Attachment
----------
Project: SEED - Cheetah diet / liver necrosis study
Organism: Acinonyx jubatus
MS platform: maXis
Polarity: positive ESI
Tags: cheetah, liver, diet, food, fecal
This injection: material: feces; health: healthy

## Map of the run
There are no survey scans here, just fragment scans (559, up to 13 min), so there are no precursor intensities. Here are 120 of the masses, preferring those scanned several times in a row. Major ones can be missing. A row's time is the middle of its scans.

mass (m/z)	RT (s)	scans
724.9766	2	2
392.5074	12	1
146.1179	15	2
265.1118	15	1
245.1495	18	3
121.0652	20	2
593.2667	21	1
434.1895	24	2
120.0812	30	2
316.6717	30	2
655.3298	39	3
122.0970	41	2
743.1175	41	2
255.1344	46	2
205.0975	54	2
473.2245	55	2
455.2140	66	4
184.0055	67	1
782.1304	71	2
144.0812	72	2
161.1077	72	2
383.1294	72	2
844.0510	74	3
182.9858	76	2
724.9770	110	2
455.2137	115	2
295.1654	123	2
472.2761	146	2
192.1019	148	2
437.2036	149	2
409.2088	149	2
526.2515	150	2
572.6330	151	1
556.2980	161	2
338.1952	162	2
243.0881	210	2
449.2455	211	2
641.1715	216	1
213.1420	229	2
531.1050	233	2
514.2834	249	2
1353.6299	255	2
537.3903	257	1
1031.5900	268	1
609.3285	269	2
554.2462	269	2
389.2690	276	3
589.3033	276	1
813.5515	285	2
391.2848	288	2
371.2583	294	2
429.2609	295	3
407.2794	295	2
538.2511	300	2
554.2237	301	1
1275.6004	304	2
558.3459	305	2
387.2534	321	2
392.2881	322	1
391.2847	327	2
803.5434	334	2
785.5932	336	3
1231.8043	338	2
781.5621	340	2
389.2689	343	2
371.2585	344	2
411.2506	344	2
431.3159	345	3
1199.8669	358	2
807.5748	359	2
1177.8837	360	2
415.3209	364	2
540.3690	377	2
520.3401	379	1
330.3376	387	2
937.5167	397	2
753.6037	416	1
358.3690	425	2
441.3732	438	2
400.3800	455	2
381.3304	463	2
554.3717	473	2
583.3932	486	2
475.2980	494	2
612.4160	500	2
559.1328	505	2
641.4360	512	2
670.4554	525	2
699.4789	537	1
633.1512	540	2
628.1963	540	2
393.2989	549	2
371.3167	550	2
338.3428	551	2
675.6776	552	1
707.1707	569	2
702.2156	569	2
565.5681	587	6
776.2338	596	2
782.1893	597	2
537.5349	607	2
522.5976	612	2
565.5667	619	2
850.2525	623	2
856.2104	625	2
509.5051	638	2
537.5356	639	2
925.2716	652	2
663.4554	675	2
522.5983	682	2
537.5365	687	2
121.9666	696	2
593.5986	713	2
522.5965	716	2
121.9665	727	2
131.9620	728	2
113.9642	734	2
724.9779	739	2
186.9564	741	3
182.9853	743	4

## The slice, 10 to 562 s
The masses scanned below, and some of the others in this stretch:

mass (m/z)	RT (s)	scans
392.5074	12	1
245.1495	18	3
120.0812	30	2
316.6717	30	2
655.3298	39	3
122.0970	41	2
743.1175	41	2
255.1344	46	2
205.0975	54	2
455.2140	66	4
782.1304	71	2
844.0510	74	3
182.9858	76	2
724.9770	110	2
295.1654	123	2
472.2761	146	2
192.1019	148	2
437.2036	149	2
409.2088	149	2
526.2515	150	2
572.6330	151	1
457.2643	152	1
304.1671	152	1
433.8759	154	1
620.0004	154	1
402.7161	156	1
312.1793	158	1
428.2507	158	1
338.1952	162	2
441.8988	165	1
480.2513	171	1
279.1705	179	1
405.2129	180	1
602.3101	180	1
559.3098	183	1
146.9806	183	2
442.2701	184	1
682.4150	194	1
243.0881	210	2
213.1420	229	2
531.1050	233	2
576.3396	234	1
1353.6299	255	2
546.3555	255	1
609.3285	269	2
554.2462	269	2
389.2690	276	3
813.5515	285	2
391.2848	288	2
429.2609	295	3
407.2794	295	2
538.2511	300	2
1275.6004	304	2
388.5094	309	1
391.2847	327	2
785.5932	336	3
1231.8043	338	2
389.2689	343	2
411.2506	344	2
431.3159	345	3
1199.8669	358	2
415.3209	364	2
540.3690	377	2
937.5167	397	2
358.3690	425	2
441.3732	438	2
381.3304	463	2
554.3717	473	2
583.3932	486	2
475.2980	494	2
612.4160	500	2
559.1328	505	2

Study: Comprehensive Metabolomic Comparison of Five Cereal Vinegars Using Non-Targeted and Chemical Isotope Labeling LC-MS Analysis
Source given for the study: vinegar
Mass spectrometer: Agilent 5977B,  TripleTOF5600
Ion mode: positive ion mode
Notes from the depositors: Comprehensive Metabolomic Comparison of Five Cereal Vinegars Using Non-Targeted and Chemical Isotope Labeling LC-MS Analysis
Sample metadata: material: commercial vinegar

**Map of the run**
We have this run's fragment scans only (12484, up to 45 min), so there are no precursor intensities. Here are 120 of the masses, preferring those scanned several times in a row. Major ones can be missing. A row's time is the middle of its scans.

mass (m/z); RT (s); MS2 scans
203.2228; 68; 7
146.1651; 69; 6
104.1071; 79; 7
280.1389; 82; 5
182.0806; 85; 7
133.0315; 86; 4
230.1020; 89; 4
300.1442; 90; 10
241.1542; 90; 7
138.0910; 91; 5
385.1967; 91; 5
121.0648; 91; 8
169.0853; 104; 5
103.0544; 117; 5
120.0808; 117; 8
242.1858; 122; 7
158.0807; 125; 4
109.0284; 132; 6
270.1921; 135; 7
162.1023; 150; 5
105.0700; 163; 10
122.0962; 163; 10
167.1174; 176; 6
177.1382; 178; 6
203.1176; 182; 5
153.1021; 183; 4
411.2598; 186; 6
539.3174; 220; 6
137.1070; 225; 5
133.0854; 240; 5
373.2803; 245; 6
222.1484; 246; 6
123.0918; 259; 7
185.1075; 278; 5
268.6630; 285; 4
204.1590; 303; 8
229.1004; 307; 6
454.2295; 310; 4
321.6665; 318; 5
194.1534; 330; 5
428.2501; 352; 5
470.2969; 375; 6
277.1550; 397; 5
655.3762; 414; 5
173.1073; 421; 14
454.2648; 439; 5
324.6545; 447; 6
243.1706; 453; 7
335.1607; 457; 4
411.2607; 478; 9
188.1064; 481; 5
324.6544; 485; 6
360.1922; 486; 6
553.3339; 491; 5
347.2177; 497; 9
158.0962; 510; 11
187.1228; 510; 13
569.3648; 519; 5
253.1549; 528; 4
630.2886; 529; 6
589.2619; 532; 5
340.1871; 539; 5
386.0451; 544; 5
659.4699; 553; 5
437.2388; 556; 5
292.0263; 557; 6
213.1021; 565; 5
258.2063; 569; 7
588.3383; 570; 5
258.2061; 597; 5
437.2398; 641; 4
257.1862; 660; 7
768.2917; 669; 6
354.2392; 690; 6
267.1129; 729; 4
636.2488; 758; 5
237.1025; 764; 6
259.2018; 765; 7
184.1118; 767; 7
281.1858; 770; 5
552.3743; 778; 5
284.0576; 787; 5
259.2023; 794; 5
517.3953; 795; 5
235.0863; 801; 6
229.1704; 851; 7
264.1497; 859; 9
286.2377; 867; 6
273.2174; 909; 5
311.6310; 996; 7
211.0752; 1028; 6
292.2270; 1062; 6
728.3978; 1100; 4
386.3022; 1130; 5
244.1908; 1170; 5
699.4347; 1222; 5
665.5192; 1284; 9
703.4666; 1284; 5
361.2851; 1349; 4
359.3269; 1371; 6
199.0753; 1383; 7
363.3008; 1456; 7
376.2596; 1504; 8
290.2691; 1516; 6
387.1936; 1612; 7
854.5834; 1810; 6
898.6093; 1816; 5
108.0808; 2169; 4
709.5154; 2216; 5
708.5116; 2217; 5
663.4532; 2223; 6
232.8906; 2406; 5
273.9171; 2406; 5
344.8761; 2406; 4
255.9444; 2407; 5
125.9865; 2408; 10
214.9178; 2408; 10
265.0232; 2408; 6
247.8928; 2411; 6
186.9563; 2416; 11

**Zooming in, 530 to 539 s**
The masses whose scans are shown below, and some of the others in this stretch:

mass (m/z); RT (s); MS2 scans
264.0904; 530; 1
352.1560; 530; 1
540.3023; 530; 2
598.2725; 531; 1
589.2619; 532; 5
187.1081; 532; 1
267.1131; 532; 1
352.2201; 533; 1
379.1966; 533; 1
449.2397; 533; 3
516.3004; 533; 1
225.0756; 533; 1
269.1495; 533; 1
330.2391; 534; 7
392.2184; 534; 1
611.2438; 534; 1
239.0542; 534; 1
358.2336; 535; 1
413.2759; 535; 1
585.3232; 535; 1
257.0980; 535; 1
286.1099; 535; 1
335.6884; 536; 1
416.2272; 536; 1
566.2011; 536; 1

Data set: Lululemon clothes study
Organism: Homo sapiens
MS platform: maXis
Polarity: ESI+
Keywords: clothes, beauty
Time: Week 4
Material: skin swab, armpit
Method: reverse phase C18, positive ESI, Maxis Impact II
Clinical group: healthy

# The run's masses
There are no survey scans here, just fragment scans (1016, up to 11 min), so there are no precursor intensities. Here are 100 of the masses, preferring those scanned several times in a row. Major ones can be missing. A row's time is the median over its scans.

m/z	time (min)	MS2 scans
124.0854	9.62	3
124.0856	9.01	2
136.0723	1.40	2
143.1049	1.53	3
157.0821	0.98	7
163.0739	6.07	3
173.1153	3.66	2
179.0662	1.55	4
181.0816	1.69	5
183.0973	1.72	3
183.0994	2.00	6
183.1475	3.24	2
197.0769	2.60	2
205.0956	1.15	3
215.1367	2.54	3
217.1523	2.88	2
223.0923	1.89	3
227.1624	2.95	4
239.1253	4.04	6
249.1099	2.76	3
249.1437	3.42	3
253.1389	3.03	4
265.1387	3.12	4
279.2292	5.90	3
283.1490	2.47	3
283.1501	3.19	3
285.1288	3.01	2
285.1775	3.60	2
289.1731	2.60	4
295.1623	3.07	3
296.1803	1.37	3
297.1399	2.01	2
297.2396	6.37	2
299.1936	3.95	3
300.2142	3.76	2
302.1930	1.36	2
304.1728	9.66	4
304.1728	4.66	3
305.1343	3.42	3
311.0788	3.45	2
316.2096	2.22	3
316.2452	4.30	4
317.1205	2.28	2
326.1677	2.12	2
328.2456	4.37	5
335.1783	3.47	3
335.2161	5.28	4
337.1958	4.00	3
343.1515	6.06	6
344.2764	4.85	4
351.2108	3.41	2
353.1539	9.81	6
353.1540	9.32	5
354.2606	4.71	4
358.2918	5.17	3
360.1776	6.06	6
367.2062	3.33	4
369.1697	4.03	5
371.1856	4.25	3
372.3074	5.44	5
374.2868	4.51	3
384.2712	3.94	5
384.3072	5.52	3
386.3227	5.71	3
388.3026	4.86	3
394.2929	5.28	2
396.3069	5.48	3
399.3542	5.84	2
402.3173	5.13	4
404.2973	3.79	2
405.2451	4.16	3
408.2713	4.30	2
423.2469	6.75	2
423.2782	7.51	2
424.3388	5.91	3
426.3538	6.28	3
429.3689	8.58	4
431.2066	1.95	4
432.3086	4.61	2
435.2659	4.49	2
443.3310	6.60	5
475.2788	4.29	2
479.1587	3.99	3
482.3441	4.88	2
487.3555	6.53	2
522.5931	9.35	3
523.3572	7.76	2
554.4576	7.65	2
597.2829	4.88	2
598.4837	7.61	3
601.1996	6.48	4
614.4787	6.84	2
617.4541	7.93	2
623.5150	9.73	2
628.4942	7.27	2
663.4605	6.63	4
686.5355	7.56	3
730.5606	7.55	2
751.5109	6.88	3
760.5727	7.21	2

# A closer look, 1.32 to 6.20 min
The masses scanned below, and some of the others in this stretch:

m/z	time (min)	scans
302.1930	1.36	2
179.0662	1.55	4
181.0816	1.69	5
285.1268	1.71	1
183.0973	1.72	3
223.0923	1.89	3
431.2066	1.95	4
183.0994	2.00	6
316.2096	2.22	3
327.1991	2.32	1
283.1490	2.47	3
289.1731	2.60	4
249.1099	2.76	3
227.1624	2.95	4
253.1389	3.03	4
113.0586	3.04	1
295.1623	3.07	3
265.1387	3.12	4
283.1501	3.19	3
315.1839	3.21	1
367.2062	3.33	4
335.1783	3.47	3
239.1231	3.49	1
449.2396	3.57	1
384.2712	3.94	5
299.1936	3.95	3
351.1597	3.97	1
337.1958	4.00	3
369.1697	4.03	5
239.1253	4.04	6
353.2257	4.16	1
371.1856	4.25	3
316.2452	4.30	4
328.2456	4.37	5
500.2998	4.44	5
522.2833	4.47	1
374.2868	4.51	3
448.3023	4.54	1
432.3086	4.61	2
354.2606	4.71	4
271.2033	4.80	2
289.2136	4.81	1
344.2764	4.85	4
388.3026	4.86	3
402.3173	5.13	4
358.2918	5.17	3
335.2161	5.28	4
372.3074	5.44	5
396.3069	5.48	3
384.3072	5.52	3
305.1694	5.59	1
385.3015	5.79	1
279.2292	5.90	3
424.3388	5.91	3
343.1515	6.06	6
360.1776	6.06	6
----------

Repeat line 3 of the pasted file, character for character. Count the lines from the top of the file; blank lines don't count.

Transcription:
MS platform: maXis